Indian Country Noir

Indian Country Noir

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by Sarah Cortez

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Akashic Books continues its award-winning series of original noir anthologies, launched in 2004 with Brooklyn Noir. With Indian Country Noir, readers can enter into a welter of troubled history throughout the Americas where the heritage of violence meets the ferocity of intent.  See more details below


Akashic Books continues its award-winning series of original noir anthologies, launched in 2004 with Brooklyn Noir. With Indian Country Noir, readers can enter into a welter of troubled history throughout the Americas where the heritage of violence meets the ferocity of intent.

Editorial Reviews

Publishers Weekly
Written by both Native American and non-Native authors, the 14 stories in this worthy volume in Akashic’s noir series range geographically from northern Canada to Puerto Rico and from New York’s Adirondacks to Los Angeles. One of the more impressive entries is Melissa Yi’s moving “Indian Time,” about Mohawk Fred Redish’s painful attempts to visit his young sons under the care of his white mother-in-law. “,” David Cole’s story of a woman forced to forge a new identity for a drug lord or see her family slain, works perfectly. Leonard Schonberg’s “Lame Elk,” about an alcoholic’s last chance to reform, is a noir gem. Co-editor Martínez’s poignant “Prowling Wolves” recounts the sad fate of Iwo Jima flag-raiser Ira Hayes. Other contributors include Lawrence Block, Jean Rae Baxter, Reed Farrel Coleman, and Gerard Houarner. (June)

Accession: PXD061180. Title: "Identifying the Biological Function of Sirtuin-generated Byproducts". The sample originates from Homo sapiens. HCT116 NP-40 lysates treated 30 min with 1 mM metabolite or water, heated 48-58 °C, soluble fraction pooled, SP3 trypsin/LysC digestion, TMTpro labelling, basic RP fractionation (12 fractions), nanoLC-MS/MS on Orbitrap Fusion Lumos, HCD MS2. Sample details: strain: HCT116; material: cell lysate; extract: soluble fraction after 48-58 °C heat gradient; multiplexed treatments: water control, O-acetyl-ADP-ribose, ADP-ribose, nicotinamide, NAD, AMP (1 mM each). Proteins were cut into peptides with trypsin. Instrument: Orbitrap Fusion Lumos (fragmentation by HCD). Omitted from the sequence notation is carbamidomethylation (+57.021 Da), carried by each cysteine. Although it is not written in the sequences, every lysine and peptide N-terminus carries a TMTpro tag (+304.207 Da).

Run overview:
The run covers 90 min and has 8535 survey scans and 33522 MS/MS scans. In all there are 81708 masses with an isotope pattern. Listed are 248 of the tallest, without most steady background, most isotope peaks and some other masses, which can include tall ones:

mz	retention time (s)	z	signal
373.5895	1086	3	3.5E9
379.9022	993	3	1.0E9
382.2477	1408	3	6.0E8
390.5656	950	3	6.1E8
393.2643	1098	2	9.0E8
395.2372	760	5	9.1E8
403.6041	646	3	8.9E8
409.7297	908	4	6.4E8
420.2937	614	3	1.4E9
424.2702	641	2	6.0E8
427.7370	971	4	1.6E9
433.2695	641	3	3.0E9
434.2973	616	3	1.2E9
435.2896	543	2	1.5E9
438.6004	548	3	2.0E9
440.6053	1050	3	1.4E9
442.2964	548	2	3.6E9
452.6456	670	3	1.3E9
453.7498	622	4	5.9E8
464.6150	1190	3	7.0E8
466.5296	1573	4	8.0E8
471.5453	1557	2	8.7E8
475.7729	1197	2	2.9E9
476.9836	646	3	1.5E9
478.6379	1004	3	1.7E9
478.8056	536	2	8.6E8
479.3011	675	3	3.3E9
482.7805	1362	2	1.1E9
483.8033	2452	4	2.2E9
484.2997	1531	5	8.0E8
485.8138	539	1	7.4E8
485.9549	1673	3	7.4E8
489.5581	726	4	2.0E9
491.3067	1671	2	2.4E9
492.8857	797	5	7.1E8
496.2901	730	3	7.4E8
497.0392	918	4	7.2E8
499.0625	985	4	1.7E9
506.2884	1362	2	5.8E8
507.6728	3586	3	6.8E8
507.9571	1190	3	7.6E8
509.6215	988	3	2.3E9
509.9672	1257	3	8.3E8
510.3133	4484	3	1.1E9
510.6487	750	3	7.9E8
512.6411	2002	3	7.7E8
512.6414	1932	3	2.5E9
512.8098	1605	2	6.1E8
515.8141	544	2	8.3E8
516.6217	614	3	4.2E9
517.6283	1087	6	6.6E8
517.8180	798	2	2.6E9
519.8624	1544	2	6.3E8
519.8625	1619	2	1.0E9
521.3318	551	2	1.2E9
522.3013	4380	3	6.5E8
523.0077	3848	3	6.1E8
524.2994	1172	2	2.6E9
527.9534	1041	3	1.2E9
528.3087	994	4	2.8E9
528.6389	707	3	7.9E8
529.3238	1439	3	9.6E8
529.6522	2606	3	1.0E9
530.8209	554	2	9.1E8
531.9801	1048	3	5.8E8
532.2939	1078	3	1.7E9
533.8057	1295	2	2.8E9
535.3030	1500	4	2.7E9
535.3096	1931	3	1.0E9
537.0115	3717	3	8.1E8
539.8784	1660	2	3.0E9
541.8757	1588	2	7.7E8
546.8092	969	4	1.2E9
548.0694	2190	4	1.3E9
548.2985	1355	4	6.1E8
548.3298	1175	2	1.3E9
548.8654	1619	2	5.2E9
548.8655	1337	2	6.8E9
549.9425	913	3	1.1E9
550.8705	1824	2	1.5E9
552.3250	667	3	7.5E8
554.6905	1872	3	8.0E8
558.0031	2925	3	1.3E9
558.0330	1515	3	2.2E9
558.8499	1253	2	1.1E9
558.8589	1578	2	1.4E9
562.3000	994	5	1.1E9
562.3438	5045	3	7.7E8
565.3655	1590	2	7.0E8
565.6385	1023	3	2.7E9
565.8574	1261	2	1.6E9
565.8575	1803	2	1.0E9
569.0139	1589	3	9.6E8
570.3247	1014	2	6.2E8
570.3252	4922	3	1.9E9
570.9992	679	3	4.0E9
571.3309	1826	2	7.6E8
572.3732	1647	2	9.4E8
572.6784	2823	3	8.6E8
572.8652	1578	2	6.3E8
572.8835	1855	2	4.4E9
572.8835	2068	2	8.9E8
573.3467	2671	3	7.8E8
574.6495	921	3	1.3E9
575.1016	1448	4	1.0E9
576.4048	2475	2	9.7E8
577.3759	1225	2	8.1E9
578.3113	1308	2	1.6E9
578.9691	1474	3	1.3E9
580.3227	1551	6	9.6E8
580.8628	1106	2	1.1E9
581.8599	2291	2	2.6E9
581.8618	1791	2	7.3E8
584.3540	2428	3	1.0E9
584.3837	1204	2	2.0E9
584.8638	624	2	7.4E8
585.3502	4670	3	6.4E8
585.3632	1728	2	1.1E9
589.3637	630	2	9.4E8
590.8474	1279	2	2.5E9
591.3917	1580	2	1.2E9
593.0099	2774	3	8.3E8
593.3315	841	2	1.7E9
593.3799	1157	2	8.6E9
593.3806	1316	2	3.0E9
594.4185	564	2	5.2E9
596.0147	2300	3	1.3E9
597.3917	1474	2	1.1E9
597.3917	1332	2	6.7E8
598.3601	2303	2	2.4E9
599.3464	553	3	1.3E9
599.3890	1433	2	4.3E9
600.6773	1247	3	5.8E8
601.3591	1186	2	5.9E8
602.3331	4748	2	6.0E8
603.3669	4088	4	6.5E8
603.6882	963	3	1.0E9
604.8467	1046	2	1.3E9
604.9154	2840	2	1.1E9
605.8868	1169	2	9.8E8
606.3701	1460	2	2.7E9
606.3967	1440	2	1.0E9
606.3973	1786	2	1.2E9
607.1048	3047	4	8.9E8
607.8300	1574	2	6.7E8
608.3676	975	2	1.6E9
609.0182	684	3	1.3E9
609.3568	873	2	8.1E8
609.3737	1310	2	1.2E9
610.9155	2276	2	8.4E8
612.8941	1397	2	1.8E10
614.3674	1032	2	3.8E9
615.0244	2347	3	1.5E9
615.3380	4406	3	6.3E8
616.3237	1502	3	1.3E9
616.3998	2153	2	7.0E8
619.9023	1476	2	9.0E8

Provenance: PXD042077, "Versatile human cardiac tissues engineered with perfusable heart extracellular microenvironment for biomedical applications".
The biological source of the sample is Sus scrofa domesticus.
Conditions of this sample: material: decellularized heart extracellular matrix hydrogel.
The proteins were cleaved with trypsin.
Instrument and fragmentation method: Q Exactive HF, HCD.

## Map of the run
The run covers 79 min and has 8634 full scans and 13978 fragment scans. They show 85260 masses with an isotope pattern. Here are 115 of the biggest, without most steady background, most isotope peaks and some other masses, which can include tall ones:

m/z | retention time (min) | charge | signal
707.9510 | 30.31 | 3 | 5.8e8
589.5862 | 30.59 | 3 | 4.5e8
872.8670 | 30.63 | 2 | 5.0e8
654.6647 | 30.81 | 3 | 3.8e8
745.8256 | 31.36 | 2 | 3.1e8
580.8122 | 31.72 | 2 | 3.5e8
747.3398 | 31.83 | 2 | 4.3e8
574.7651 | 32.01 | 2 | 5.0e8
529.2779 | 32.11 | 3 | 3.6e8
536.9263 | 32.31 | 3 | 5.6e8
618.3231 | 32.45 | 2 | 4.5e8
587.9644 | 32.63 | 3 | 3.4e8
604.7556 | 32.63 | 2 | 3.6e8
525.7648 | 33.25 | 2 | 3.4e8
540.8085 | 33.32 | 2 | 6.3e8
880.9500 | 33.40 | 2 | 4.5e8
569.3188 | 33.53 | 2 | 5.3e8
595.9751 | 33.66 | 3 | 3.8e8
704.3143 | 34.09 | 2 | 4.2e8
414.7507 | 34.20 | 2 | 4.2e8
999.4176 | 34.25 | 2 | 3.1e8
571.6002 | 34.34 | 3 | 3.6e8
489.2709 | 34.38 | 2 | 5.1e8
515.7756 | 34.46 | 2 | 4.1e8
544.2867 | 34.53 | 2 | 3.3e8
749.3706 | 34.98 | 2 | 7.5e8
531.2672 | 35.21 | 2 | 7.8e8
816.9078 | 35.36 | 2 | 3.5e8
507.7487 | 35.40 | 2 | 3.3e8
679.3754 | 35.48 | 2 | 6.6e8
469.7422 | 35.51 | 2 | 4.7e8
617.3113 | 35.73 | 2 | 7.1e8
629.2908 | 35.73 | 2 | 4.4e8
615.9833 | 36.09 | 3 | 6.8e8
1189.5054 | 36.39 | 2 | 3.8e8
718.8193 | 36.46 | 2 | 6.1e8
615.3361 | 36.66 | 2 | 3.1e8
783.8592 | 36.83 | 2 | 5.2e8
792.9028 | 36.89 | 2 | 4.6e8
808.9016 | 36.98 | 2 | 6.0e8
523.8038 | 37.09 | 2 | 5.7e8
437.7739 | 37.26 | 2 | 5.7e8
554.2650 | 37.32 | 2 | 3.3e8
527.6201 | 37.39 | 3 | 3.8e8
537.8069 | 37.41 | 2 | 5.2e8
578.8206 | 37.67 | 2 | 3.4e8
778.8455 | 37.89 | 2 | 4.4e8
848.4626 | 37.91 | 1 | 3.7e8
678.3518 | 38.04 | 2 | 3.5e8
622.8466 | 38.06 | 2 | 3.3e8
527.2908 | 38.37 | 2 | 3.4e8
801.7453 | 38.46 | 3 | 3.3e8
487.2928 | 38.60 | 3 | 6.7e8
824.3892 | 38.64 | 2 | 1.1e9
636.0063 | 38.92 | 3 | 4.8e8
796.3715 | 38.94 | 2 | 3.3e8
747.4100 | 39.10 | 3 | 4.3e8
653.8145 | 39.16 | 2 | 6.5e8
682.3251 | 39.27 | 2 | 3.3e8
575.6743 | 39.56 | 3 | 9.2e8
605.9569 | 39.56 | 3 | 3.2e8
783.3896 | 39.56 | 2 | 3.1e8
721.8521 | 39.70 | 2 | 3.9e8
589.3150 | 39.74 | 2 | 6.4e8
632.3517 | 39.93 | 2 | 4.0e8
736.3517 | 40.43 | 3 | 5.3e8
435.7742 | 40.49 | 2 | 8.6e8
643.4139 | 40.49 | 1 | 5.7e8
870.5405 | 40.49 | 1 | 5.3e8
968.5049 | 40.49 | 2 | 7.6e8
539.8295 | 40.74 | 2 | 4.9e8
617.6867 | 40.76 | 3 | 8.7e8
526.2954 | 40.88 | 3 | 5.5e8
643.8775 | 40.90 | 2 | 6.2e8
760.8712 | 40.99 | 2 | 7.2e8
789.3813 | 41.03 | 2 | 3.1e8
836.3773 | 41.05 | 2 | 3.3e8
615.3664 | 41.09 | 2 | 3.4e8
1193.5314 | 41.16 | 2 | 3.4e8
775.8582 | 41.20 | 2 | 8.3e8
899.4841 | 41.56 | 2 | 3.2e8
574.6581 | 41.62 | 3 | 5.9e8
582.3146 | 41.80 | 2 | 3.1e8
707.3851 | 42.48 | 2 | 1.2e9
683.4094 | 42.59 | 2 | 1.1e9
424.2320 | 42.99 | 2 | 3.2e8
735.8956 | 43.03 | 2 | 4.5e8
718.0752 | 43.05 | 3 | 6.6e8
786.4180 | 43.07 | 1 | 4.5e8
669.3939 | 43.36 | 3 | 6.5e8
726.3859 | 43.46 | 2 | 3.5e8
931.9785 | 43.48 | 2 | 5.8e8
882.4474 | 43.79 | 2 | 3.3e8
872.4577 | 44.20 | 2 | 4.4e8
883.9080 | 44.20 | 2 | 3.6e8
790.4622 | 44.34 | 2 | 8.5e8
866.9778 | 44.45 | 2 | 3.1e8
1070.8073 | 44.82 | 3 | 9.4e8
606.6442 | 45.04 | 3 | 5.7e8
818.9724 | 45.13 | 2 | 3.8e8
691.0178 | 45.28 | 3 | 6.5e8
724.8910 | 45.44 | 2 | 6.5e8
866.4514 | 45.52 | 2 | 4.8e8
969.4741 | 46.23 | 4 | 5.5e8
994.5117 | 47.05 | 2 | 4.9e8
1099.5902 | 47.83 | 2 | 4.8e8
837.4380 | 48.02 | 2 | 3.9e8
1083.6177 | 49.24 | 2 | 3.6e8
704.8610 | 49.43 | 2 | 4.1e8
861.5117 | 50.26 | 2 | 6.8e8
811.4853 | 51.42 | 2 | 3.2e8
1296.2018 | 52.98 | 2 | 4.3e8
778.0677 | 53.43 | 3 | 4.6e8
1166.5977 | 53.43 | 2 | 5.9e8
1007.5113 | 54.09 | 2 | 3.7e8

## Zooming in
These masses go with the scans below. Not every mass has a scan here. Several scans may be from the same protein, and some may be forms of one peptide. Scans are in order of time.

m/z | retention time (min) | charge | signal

Product Details

Akashic Books
Publication date:
Akashic Noir Series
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Product dimensions:
8.34(w) x 5.32(h) x 0.76(d)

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Indian Country Noir

Akashic Books

Copyright © 2010 Akashic Books
All right reserved.

ISBN: 978-1-936070-05-3


Spiritual Transgression

Welcome to Indian Country ... It lies within the physical and emotional antipodes of North-South-East-West, and encompasses territory both familiar and unknown. Many who inhabit Indian Country love it, and they often stay after their time on Earth is done. Others have died trying to claim it. They continue to wander there in the endless circle of time. This book has stories by both Native and non-Native authors reflecting them all.

The circle defined by the cardinal directions of the Medicine Wheel is your reminder that a harmonious relationship with nature and all living beings is how creation was ordained, with all of us equal and connected. Thus, all directions lead to each other, just as all these stories, in turn, point toward one another through a shared ethos.